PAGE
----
Add this to the list of potential health risks once declared "ludicrous" that may actually have merit. From the New York Times:
The EPA recommends taking action if radon gas levels in the home exceeds 4 picocuries per liter of air (a measure of radioactive emission); about the same risk for cancer as smoking a half a pack of cigarettes per day. In Dr. Sugarman's kitchen, the readings were 100 picocuries per liter. In her basement, where radon readings are expected to be higher because the gas usually seeps into homes from decaying uranium underground, the readings were 6 picocuries per liter. [Link]The source? Granite countertops, which contain uranium at varying levels depending on where it was quarried.
A granite countertop that emits an extremely high level of radiation, as a small number of commercially available samples have in recent tests, could conceivably expose body parts that were in close proximity to it for two hours a day to a localized dose of 100 millirem over just a few months.That's about the amount someone living near a nuclear reactor might get in a full year.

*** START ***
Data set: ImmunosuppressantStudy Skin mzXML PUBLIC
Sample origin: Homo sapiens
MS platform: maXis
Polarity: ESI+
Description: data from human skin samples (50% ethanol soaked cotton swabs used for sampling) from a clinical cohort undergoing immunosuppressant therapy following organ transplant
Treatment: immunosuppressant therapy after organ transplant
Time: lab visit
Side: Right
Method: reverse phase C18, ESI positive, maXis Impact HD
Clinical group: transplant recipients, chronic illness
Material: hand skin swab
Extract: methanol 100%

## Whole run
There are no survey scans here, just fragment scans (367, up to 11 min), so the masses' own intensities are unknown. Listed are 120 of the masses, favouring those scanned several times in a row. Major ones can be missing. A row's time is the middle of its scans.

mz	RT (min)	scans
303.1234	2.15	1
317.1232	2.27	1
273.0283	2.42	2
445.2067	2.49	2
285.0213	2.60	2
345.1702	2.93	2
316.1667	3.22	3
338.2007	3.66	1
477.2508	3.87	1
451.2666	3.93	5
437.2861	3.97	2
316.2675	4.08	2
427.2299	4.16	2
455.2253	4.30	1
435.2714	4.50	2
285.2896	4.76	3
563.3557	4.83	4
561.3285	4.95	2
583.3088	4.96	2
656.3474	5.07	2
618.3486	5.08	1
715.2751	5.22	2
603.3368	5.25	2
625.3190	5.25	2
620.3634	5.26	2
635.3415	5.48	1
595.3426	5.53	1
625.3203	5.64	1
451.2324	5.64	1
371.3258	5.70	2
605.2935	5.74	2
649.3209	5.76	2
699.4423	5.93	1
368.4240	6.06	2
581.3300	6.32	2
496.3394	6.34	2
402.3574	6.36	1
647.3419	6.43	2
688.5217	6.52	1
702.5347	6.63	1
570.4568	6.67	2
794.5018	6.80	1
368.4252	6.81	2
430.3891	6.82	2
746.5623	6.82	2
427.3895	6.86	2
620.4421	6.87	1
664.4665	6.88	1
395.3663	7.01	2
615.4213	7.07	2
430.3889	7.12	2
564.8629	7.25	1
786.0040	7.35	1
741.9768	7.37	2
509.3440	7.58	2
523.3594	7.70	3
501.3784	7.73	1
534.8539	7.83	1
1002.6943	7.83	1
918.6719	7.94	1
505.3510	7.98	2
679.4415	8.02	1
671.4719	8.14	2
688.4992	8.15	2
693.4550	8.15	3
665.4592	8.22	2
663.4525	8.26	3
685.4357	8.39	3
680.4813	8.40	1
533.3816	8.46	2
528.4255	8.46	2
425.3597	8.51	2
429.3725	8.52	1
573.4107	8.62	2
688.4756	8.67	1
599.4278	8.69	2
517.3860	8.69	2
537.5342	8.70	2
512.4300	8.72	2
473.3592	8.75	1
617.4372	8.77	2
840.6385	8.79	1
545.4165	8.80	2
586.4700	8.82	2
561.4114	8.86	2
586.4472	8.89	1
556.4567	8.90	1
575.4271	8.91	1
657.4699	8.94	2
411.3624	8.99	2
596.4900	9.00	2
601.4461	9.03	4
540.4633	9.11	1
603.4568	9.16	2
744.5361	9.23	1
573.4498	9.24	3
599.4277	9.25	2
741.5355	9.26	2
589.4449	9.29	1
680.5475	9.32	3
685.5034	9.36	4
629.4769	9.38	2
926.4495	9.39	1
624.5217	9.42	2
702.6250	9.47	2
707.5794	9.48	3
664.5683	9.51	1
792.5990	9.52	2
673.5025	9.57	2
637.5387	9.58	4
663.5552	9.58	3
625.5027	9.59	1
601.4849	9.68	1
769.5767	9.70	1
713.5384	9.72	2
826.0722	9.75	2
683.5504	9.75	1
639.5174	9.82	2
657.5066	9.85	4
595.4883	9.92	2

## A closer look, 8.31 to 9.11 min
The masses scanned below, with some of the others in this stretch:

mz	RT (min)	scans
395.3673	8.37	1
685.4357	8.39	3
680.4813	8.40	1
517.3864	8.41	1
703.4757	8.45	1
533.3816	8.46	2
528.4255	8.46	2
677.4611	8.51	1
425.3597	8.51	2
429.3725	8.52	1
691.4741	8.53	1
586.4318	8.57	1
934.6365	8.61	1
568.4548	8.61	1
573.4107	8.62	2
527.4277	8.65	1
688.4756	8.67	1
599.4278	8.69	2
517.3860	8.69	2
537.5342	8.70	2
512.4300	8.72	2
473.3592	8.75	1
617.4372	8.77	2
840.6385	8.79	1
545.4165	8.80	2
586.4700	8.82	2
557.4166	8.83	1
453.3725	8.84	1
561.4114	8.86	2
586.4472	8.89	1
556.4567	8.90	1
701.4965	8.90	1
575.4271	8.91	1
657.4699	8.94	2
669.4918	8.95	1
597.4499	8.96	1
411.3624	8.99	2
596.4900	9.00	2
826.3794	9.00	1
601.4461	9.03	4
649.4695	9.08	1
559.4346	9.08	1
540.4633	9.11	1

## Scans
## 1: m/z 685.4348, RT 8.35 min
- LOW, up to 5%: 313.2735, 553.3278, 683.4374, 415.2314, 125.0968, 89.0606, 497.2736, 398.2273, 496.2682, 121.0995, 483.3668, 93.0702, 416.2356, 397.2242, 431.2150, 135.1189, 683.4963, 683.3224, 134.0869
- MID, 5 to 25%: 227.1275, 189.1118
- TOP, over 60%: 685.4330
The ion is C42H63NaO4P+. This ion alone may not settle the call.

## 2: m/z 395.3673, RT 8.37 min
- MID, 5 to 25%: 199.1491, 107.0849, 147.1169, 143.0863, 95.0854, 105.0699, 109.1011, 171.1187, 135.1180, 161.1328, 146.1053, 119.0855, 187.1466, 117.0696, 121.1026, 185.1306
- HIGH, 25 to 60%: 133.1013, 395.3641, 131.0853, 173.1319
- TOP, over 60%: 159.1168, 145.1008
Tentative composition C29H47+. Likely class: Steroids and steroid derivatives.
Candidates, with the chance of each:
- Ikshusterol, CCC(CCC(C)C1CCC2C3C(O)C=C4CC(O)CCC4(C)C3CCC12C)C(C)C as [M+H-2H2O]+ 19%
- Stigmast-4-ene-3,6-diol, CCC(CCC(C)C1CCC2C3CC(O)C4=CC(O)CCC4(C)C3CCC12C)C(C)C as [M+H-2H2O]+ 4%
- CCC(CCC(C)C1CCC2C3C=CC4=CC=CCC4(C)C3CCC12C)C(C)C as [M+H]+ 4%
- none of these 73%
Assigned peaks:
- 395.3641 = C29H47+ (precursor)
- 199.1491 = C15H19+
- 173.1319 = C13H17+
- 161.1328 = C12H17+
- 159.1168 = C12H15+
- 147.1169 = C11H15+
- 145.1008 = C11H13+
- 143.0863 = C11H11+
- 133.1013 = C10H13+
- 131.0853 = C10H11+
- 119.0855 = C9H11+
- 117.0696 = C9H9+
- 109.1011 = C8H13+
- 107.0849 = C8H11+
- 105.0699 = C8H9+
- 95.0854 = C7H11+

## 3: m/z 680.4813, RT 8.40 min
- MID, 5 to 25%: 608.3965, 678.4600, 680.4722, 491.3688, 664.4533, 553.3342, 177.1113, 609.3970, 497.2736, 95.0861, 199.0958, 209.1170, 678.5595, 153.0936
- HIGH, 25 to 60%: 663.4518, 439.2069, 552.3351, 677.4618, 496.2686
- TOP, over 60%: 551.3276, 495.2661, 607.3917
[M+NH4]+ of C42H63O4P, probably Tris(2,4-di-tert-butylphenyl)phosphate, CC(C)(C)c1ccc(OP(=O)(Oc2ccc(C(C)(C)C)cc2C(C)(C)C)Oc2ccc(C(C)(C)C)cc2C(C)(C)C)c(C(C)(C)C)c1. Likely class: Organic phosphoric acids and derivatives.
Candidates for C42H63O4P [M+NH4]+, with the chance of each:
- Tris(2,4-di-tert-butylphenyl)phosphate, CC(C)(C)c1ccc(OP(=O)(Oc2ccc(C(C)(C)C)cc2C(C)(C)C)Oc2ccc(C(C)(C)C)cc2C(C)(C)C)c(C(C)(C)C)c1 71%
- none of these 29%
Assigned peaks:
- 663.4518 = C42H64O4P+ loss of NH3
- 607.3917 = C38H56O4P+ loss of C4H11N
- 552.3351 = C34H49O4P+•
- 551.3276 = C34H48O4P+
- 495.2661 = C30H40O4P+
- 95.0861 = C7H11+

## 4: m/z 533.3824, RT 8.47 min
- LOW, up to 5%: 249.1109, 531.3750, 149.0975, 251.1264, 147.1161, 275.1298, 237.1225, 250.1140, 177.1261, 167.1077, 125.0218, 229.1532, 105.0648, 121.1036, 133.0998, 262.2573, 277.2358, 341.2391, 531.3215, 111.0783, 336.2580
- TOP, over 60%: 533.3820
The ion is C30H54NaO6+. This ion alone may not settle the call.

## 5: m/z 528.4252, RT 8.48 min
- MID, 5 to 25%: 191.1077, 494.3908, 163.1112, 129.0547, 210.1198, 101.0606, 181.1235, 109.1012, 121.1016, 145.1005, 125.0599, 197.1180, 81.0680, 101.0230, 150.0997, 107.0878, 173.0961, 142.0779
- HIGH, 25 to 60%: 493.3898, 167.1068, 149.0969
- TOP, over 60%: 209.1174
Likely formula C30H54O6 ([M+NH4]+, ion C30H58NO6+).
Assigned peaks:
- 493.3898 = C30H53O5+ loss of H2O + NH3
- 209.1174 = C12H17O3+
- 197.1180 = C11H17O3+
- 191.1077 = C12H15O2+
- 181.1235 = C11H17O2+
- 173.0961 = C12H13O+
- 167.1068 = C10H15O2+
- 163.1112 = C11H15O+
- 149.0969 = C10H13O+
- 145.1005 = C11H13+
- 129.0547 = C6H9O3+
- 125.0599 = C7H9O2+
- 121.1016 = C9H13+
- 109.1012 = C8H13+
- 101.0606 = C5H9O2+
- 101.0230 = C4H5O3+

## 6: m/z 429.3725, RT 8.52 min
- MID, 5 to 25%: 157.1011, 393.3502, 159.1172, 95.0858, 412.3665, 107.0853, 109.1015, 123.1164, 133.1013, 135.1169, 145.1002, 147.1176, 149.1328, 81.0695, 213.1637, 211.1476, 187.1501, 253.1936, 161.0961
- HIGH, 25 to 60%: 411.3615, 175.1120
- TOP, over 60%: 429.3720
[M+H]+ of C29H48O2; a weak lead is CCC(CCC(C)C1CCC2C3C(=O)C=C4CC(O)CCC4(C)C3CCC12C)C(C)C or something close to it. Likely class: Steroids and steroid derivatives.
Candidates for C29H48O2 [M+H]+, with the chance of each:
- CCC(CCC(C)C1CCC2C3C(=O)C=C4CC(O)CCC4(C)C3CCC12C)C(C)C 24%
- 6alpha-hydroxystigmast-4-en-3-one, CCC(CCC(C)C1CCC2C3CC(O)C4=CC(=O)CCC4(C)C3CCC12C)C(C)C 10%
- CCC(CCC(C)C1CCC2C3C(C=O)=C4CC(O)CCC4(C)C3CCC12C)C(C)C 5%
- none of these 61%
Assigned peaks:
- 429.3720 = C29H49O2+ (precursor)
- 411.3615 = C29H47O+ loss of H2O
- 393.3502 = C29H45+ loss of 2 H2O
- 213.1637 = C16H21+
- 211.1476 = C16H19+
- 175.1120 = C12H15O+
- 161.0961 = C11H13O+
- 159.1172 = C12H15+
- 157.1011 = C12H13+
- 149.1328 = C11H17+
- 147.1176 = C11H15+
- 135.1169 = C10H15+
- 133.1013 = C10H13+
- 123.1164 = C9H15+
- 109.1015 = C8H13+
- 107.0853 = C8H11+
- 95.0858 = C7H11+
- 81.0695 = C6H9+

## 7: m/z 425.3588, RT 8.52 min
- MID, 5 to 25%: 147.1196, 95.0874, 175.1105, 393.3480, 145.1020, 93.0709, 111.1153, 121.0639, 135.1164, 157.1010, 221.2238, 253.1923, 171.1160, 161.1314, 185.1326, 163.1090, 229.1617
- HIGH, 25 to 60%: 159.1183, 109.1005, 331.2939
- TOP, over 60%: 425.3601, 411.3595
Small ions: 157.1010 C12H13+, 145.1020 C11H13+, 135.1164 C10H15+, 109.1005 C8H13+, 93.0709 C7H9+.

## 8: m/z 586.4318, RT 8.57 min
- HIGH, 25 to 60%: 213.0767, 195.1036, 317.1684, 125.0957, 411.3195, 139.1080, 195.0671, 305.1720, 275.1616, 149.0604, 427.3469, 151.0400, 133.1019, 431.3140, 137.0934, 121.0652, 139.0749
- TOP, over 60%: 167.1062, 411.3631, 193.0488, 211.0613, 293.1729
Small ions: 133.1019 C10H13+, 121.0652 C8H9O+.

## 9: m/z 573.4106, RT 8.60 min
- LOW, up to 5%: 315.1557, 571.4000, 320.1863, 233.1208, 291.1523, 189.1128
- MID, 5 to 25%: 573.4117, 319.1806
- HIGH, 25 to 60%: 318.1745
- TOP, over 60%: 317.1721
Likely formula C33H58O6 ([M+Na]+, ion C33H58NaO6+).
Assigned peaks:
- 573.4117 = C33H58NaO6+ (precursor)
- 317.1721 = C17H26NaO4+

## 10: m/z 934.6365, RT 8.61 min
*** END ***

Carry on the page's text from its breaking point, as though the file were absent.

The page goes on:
William J. Llope, a professor of physics at Rice [University], said his preliminary results show that of the 55 samples he has collected from nearby fabricators and wholesalers, all of which emit radiation at higher-than-background levels, a handful have tested at levels 100 times or more above background [radiation levels].Home radon testing typically runs from $100 to $300. Industry reps continue to dispute the findings, noting the proximity and duration of exposure required for such levels of exposure. The article doesn't address the way your garden-fresh produce would be irradiated by sitting on those gorgeous granite counters, however, which you then ingest.
Our fantasy kitchen redesign would use countertops made of recycled glass, which has great color options and is a more sustainable option than granite.